With the ongoing COVID-19 pandemic and holiday season
quickly approaching, it is an important time to highlight IDoA’s
Caregiver Support Program and the resources available for people who
are caring for older Illinoisans.
Specifically, Illinois’ 600,000 caregivers join the estimated 53
million Americans across the nation who are caring for loved ones
with illnesses, disabilities, and other physical, cognitive, and
mental health conditions. From helping with shopping and
transportation to providing complex medical care in their own homes,
these family caregivers are a vital component of Illinois’ Aging
Network and a critical resource for older Illinoisans facing the
devastating toll of social isolation exacerbated by the COVID-19
Although there tends to be an average profile for caregivers, they
are greatly diverse representing both genders and all races,
cultures and ages. Caregivers experience difficult emotions along
their journey and can also experience many losses including loss of
privacy, freedom, money, identity, and work. For many family
caregivers, routine tasks are made more difficult as a result of
trauma in the lives of the people they are caring for.
“Caregivers are a lifeline to the outside world and source of hope
for better days ahead. Caregivers need support themselves, or they
risk putting their own health and well-being at risk. I cannot
stress enough that help is available,” said Paula Basta, Director of
IDoA. “Caregiving is a rewarding experience, but it also comes with
challenges. I would like to remind everyone to keep an eye out for
friends and family who are caregivers and take a moment to support
those who support others.”
IDoA’s 13 Area Agencies on Aging (AAA) stand ready to help and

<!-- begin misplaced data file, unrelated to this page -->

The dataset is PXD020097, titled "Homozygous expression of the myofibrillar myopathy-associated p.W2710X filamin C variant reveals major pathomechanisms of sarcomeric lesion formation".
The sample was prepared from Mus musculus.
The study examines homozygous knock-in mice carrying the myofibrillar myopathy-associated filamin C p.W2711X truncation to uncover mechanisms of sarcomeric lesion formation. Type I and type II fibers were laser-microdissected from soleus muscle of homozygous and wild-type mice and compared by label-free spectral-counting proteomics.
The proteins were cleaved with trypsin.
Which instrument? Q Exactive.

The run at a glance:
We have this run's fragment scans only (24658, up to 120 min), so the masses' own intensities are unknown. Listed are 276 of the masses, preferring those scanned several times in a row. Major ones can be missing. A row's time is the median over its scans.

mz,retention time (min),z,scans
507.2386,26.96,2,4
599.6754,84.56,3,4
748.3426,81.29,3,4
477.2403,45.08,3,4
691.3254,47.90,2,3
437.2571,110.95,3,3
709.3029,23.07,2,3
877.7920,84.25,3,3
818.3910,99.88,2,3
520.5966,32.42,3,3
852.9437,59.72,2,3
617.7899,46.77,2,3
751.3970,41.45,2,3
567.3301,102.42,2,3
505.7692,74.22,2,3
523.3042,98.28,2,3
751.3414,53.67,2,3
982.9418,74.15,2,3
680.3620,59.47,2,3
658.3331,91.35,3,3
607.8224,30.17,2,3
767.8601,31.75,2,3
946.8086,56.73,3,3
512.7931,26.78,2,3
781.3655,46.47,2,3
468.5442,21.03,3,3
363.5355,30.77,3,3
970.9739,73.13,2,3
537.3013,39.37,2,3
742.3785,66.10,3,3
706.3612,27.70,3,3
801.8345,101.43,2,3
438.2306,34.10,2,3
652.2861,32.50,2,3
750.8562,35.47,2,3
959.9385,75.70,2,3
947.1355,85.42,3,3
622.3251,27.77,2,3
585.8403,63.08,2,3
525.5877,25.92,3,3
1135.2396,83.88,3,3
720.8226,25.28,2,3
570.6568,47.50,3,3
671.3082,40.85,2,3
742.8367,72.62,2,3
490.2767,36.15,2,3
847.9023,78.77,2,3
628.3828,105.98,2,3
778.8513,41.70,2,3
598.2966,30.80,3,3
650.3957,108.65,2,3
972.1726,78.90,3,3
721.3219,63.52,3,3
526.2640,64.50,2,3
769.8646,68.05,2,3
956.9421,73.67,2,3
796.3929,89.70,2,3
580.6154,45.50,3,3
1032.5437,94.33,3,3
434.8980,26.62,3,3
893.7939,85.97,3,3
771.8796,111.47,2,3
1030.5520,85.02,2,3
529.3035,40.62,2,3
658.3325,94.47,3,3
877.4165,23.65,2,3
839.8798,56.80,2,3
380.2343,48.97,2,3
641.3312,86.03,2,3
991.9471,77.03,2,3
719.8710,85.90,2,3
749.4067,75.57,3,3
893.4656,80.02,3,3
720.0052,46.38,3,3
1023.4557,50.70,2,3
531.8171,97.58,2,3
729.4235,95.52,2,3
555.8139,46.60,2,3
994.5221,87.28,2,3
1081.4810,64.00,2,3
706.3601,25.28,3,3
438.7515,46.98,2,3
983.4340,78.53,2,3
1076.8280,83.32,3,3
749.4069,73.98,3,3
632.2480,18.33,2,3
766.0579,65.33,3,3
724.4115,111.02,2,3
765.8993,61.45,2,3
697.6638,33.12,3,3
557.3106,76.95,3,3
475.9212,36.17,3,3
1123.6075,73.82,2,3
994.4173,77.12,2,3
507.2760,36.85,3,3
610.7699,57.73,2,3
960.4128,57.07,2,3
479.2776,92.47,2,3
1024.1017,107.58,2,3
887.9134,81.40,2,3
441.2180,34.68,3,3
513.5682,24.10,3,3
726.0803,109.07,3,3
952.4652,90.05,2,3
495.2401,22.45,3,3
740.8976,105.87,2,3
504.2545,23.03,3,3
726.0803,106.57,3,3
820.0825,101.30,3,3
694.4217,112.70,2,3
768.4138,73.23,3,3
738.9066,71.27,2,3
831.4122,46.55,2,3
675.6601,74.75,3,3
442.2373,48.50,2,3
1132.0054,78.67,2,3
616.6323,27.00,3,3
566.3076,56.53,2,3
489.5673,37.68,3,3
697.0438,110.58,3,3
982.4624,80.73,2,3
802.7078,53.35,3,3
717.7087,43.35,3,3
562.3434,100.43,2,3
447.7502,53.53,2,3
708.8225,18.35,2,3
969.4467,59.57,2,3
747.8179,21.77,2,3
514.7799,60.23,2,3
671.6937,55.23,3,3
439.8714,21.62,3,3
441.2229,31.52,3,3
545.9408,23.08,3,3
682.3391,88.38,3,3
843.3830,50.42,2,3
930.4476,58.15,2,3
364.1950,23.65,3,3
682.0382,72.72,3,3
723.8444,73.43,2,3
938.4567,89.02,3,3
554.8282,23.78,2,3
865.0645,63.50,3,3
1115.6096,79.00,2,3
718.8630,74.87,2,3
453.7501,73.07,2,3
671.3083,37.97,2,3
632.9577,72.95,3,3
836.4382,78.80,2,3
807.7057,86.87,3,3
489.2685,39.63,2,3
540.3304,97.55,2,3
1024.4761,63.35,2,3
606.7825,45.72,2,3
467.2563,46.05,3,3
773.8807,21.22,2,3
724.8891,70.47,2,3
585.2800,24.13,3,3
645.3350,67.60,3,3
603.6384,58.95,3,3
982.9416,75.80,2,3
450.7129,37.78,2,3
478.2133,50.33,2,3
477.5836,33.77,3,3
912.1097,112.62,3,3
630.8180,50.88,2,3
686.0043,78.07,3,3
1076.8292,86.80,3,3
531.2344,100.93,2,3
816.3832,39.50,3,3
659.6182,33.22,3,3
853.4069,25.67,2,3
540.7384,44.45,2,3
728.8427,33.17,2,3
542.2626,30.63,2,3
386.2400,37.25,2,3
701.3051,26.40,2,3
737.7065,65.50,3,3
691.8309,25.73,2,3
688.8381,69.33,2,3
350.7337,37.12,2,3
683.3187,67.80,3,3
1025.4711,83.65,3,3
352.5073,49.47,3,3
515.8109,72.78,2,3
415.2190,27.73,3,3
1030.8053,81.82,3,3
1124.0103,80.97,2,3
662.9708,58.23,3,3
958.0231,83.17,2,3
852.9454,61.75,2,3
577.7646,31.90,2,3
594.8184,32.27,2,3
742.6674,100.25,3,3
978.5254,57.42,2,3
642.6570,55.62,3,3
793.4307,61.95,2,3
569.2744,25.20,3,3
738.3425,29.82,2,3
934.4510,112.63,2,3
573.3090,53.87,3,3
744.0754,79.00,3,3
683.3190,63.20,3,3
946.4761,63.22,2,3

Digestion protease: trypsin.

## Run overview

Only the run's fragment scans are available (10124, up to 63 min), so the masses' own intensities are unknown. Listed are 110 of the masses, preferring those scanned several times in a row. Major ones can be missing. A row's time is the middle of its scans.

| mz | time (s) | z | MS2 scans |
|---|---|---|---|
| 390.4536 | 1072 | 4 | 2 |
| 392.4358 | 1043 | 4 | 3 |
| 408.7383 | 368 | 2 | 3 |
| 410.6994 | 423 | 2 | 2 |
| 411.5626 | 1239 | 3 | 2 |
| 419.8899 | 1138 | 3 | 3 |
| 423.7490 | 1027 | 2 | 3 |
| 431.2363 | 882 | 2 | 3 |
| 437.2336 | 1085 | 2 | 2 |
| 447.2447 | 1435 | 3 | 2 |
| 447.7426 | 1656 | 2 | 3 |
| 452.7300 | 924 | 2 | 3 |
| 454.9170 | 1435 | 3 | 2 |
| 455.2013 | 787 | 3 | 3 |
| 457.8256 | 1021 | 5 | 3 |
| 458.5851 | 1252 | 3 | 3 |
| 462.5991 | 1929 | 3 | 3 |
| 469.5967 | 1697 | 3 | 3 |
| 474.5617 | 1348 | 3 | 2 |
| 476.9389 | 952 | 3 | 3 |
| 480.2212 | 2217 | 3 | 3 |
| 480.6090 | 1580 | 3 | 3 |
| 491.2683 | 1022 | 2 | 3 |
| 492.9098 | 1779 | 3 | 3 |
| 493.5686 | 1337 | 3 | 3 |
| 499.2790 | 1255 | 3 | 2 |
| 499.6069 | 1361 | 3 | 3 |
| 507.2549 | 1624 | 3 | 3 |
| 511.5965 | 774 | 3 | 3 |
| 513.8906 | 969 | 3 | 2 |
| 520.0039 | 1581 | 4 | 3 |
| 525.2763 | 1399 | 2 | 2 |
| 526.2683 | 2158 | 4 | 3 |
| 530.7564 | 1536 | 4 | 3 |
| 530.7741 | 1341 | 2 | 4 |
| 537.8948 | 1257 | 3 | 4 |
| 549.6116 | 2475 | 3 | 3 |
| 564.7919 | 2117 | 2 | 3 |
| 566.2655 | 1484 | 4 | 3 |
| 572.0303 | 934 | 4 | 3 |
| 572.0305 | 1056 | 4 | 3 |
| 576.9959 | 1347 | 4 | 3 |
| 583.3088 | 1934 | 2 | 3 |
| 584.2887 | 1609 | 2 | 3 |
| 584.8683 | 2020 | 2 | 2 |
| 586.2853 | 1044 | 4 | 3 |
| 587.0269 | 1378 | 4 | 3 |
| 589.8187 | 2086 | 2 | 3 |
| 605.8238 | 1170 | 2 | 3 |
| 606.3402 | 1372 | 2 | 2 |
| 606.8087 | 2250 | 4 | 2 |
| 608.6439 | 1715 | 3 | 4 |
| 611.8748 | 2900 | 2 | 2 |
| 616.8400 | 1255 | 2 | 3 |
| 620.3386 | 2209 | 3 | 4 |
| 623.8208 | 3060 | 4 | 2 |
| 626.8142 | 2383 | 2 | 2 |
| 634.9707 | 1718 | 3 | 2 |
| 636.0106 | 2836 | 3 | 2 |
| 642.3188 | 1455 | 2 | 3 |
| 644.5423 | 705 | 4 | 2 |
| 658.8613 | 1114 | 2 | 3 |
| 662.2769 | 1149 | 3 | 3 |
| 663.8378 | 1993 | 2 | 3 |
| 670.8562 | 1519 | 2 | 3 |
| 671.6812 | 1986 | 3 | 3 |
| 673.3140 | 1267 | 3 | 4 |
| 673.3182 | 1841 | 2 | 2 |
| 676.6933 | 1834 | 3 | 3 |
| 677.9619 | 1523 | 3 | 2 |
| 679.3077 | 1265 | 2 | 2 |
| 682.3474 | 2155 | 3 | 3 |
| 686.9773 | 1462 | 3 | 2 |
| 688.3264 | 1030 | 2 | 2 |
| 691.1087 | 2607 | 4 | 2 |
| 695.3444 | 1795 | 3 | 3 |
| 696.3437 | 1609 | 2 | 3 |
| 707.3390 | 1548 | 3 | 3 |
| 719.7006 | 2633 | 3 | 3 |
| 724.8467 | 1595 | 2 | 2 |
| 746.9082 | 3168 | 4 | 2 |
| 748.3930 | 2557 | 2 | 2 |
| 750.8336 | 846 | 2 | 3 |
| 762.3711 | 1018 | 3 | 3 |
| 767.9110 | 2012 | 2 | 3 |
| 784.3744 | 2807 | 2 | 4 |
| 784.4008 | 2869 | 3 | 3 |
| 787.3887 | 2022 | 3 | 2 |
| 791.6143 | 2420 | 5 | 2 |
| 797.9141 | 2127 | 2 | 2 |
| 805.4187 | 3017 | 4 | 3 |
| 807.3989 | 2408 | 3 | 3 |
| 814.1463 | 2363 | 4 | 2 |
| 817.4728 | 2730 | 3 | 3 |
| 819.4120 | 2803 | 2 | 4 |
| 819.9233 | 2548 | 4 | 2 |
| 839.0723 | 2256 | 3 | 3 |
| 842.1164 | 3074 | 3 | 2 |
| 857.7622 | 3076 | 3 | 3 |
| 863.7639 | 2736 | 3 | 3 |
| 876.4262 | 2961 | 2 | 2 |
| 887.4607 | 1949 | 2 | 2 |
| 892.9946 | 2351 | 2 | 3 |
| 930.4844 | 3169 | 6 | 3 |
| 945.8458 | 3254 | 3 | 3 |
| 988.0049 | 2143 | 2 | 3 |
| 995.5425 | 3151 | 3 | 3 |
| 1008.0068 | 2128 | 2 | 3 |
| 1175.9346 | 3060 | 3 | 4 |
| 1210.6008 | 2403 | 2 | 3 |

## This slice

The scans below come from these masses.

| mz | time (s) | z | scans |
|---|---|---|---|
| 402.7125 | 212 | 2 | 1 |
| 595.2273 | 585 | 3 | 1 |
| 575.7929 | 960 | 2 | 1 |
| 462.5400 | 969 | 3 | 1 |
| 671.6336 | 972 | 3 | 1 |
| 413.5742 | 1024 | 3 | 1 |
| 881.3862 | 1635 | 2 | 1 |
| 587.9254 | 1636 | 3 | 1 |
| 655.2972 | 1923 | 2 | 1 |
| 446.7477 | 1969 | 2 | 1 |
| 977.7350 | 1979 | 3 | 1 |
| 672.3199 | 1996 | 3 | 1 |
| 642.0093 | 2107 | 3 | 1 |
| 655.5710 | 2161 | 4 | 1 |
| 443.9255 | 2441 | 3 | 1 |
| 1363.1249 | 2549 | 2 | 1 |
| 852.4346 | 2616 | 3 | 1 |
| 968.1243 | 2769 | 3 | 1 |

provide caregiver support services. The use of respite assistance is
not a new concept, and under the recently reauthorized federal Older
Americans Act Section 217, emphasis was placed on identifying
specific needs and barriers to caregiving, eliminating funding caps.
Last year, our AAAs served 55,098 caregivers through our
programming, providing 267,208 units of service; which are diverse
throughout the state. Find a Caregiver Resource Center near you.
At the same time, we all know someone who is providing care for
someone else. Caregivers give of themselves without expecting
anything in return, and they rarely think of themselves first. Now,
more than ever, we should all reach out to someone we know in that
caregiver role and offer some small kindness. Can you run an errand
for them? Provide a meal? Maybe give them an evening off while you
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Even a small encouraging note
or gift would brighten their day. Support those who support others,
and join us as we #RAISEcaregiving awareness with these tips:
• Recognize - The warning signs that someone needs help,
physically, emotionally, or mentally.
• Assist - The caregiver and give them a break. Everyone
deserves a chance to relax.
• Include - The caregiver, and make sure that they are not
isolated or feeling alone. A phone call to a caregiver just to check
in, sending a note, or stopping by for a visit can make a
significant difference and help them feel supported. Almost 1 in 10
caregivers said they had no one to talk to about private matters and
1 in 5 said they had no one to call for help.
• Support - By being a good listener. Caregivers are rarely
expecting you to solve their problems, but they sometimes need to
vent their frustration. Pretending to listen rarely fools anyone.
• Engage - Don’t exclude the caregiver because they often
must decline invitations, but don't hound the caregiver with
invitations that you know can't be accepted. Offer invitations that
can conceivably be accepted. At the same time, don't lay guilt on
the caregiver for declining. Sometimes caregivers are simply too
fatigued to want to do anything at all, but that does not mean that
they don't want to be remembered.
The Caregiver Support Program, managed by IDoA in partnership with
the Area Agencies on Aging and local community-service providers,
provide information to family caregivers about available services,
individual counseling, support groups or caregiver training;
assistance in gaining access to services; as well as supplemental
services on a limited basis, to complement the care provided by
family caregivers. All the resources are meant to provide respite
care to a family caregiver. For more information on the Caregiver
Support Program, visit www.illinois.gov/aging, and click on the
Caregiver Support Program tab.
[Illinois Office of Communication and